A fictional plot cannot progress without conflict. It’s what draws readers in and keeps them reading. In a story, conflict arises when a character wants something and finds themselves or others in opposition to that desire. This can be internal or external; caused by other characters or forces outside of the story. This helps readers engage in the story, making it more interesting and believable. Here are some examples of different types of conflict. These will help you create the best story possible.
Antagonistic Collective Conflict. In this type of conflict, the protagonist and the other party have to make their own decisions to resolve the conflict. The protagonist is forced to deal with a foreign culture, a government body, or a specific demographic group. The goal is to force the other party to change, and the other person must accept the changes to move forward. The goal is to improve the relationship and make it stronger. In this scenario, academic recognition may be a significant motive.
Man vs. Society. In this type of conflict, the protagonist is at odds with the ruling body, social norms, and other people. He or she may be a rebel or a hero, or he or she may be a victim of social pressure. In this type of conflict, the protagonist goes against society’s expectations or even wears two faces. If the conflict involves the two sides of the same coin, the result can be disastrous.
Competition. The situation between Heitor and Teresa can be seen as a form of competition. Some people use the terms “competition” and “conflict” interchangeably. However, a competition is a rivalry between individuals or groups. There is a winner and a loser. If one side wins, the other side is also losing. This is a conflict that involves a loss. That’s the difference between conflict and a competition.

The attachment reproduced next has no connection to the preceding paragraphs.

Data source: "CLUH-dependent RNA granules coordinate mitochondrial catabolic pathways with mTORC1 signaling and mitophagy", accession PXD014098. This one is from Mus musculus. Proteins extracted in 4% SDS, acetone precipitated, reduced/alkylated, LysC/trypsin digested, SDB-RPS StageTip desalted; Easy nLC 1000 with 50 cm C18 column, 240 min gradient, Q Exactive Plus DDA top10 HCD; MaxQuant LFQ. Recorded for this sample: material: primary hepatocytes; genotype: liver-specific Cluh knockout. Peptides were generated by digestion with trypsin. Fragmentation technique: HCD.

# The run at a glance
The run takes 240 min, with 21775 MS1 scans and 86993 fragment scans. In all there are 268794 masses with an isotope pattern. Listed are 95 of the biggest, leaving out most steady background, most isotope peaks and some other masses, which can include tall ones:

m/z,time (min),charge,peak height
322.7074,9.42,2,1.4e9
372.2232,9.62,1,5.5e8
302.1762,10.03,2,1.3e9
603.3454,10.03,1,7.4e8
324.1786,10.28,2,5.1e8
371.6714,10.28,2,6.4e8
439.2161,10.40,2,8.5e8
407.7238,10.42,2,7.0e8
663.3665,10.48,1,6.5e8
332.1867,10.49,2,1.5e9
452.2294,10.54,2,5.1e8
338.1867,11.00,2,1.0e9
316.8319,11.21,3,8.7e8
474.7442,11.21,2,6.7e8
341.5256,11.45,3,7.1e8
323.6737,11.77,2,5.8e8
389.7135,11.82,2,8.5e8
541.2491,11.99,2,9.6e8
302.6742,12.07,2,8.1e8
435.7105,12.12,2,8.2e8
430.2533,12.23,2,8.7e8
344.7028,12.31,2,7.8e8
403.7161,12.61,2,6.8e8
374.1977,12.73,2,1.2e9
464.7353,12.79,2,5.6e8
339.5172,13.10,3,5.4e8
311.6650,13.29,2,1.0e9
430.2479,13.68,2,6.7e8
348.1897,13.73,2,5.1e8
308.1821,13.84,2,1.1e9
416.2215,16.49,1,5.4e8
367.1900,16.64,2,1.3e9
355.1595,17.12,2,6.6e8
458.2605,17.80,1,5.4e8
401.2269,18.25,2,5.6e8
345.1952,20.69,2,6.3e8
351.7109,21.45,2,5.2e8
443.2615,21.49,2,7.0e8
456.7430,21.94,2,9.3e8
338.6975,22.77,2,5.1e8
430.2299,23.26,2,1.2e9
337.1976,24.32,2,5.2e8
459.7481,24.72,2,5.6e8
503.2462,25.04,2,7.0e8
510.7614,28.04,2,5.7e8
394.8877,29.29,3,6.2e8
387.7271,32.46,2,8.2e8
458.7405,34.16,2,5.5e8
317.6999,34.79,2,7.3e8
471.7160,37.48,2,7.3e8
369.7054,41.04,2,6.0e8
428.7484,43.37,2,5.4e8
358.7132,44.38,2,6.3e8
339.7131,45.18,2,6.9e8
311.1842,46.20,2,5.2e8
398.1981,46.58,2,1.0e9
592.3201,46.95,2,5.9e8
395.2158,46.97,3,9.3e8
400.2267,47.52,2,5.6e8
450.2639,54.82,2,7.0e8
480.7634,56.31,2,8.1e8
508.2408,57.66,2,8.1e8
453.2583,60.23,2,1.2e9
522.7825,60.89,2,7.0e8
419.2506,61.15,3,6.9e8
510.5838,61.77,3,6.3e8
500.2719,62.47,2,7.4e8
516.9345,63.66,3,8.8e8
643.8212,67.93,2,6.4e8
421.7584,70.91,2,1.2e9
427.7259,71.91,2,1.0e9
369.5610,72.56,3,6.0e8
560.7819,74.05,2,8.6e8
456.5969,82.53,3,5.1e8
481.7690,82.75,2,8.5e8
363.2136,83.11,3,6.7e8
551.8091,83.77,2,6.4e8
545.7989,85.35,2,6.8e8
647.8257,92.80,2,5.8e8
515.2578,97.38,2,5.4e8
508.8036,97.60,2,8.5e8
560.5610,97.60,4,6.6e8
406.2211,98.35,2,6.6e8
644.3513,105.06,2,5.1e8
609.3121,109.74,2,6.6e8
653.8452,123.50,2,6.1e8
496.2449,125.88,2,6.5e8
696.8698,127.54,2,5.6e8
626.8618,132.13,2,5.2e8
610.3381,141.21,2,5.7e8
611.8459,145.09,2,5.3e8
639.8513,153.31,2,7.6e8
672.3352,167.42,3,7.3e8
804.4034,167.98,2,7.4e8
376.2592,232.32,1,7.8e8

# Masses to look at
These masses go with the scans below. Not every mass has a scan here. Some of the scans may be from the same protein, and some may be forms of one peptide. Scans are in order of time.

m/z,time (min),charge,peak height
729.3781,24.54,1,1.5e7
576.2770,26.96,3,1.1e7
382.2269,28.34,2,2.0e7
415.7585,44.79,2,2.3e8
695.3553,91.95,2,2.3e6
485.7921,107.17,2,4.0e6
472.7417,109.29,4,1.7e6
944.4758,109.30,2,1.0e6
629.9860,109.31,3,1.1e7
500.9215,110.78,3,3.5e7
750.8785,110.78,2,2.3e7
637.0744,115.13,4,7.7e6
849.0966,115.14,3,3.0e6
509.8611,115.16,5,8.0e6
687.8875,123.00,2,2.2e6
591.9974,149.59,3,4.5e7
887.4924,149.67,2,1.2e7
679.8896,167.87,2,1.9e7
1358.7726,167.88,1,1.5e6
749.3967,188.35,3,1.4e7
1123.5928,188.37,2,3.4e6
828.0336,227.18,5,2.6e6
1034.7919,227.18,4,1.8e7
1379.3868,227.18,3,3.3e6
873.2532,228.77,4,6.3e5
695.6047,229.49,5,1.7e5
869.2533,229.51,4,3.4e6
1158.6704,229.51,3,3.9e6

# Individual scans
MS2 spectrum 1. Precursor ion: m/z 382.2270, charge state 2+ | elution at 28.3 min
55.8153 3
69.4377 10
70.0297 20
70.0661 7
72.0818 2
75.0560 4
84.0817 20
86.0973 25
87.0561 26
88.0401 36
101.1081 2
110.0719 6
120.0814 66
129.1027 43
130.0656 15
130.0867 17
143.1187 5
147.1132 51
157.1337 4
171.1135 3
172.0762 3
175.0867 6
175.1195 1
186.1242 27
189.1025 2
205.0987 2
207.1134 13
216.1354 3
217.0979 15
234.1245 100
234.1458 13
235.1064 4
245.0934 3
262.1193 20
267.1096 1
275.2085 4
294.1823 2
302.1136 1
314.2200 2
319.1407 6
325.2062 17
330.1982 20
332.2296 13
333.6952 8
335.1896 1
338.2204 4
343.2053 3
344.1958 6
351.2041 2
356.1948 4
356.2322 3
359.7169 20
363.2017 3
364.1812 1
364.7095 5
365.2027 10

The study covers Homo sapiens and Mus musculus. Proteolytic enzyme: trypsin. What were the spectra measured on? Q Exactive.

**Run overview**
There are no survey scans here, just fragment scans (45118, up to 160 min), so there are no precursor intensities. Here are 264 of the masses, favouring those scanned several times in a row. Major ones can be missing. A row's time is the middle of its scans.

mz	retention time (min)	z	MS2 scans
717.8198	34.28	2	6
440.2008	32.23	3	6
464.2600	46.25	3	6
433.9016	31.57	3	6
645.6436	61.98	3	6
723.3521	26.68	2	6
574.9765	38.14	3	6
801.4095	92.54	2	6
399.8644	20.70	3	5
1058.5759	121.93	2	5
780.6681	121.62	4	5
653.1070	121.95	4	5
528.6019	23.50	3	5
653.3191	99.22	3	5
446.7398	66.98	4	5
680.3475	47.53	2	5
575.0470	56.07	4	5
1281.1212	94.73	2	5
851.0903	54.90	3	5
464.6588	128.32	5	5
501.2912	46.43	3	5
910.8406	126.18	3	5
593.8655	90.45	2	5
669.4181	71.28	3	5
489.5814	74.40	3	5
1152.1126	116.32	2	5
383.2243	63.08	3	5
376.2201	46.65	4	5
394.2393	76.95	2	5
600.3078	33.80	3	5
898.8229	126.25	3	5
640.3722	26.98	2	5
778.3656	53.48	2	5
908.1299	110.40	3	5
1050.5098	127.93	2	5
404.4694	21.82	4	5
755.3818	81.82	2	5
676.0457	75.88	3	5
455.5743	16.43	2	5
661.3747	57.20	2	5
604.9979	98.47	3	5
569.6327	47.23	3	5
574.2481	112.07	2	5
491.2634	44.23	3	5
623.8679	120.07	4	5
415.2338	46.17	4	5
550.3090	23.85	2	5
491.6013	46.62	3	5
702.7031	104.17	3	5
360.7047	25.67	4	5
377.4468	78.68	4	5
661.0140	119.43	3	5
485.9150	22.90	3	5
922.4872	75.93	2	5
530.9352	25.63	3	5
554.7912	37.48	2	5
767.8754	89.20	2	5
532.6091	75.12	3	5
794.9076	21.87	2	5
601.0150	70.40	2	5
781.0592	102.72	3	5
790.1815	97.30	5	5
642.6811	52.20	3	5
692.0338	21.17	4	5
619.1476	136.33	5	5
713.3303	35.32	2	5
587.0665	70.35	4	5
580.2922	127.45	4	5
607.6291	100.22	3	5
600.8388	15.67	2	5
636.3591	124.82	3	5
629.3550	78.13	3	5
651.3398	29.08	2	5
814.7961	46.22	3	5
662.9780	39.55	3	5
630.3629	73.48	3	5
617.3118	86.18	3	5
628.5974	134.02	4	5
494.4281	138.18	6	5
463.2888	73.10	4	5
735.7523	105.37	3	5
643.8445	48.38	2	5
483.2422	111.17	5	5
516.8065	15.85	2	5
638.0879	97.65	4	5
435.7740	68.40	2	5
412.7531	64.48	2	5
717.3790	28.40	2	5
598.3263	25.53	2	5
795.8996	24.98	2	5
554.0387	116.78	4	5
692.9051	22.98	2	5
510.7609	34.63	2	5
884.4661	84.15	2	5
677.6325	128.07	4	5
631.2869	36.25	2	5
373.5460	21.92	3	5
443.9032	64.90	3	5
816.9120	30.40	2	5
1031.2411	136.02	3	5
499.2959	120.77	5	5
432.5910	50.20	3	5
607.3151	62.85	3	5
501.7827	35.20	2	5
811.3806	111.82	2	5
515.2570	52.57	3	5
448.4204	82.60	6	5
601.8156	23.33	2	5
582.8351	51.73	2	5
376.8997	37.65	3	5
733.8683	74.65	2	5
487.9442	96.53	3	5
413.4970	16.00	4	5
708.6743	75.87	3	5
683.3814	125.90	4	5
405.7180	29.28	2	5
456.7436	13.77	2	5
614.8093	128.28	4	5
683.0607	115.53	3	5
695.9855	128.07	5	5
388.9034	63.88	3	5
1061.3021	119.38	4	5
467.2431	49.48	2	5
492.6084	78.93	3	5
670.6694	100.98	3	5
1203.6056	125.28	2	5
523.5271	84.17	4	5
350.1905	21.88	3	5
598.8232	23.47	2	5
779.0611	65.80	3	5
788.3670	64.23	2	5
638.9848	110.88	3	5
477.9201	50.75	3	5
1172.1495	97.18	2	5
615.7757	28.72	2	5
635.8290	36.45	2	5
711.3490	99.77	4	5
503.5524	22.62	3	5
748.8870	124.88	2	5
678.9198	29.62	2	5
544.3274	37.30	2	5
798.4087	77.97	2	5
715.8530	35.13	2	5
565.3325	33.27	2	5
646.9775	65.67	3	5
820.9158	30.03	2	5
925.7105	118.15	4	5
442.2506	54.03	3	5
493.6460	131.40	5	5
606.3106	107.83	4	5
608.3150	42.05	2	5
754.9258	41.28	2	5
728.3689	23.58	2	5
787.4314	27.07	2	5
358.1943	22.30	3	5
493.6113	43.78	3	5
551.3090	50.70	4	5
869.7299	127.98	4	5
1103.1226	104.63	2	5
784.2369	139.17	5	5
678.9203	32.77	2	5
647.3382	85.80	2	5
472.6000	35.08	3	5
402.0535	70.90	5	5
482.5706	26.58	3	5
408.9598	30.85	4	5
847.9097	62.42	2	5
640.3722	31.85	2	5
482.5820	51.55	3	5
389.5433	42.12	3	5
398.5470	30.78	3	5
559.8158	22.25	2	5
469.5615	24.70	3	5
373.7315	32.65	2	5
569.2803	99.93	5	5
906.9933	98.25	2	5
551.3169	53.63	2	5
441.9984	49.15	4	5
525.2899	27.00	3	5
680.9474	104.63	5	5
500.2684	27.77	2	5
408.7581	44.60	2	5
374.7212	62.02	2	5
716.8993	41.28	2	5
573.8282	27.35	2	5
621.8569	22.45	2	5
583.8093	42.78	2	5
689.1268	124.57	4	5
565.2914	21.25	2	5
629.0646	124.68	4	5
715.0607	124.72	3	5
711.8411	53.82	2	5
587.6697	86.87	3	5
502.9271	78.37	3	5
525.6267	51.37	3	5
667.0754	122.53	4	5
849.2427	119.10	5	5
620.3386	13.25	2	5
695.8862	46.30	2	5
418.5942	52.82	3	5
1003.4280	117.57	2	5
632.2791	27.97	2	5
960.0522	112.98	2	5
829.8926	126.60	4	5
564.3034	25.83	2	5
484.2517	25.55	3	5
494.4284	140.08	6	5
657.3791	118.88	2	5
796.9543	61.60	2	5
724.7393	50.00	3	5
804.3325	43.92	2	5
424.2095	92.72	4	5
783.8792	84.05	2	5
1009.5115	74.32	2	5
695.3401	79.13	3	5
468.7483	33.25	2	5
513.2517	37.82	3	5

Intrapersonal conflict. A conflict between two people can occur between two people or groups. An example of an interpersonal conflict is when a person tries to eat another individual in order to survive. This is not a good thing. During a competitive situation, people can cause more damage than they want. The same is true in an argument between two animals. The competition can be good or bad for both parties. If both sides are willing to take the high road, they can be considered enemies.
Human conflicts are a part of society and are inevitable. Whether it is an internal conflict or an external one, conflict is inevitable. In the natural world, conflicts occur at many levels. In a society, there may be competition between rivals for dominance over resources or food. In a family, there may be an internal struggle over whether to be in- or out-of-wedlock. In other cases, it is a form of competition among siblings.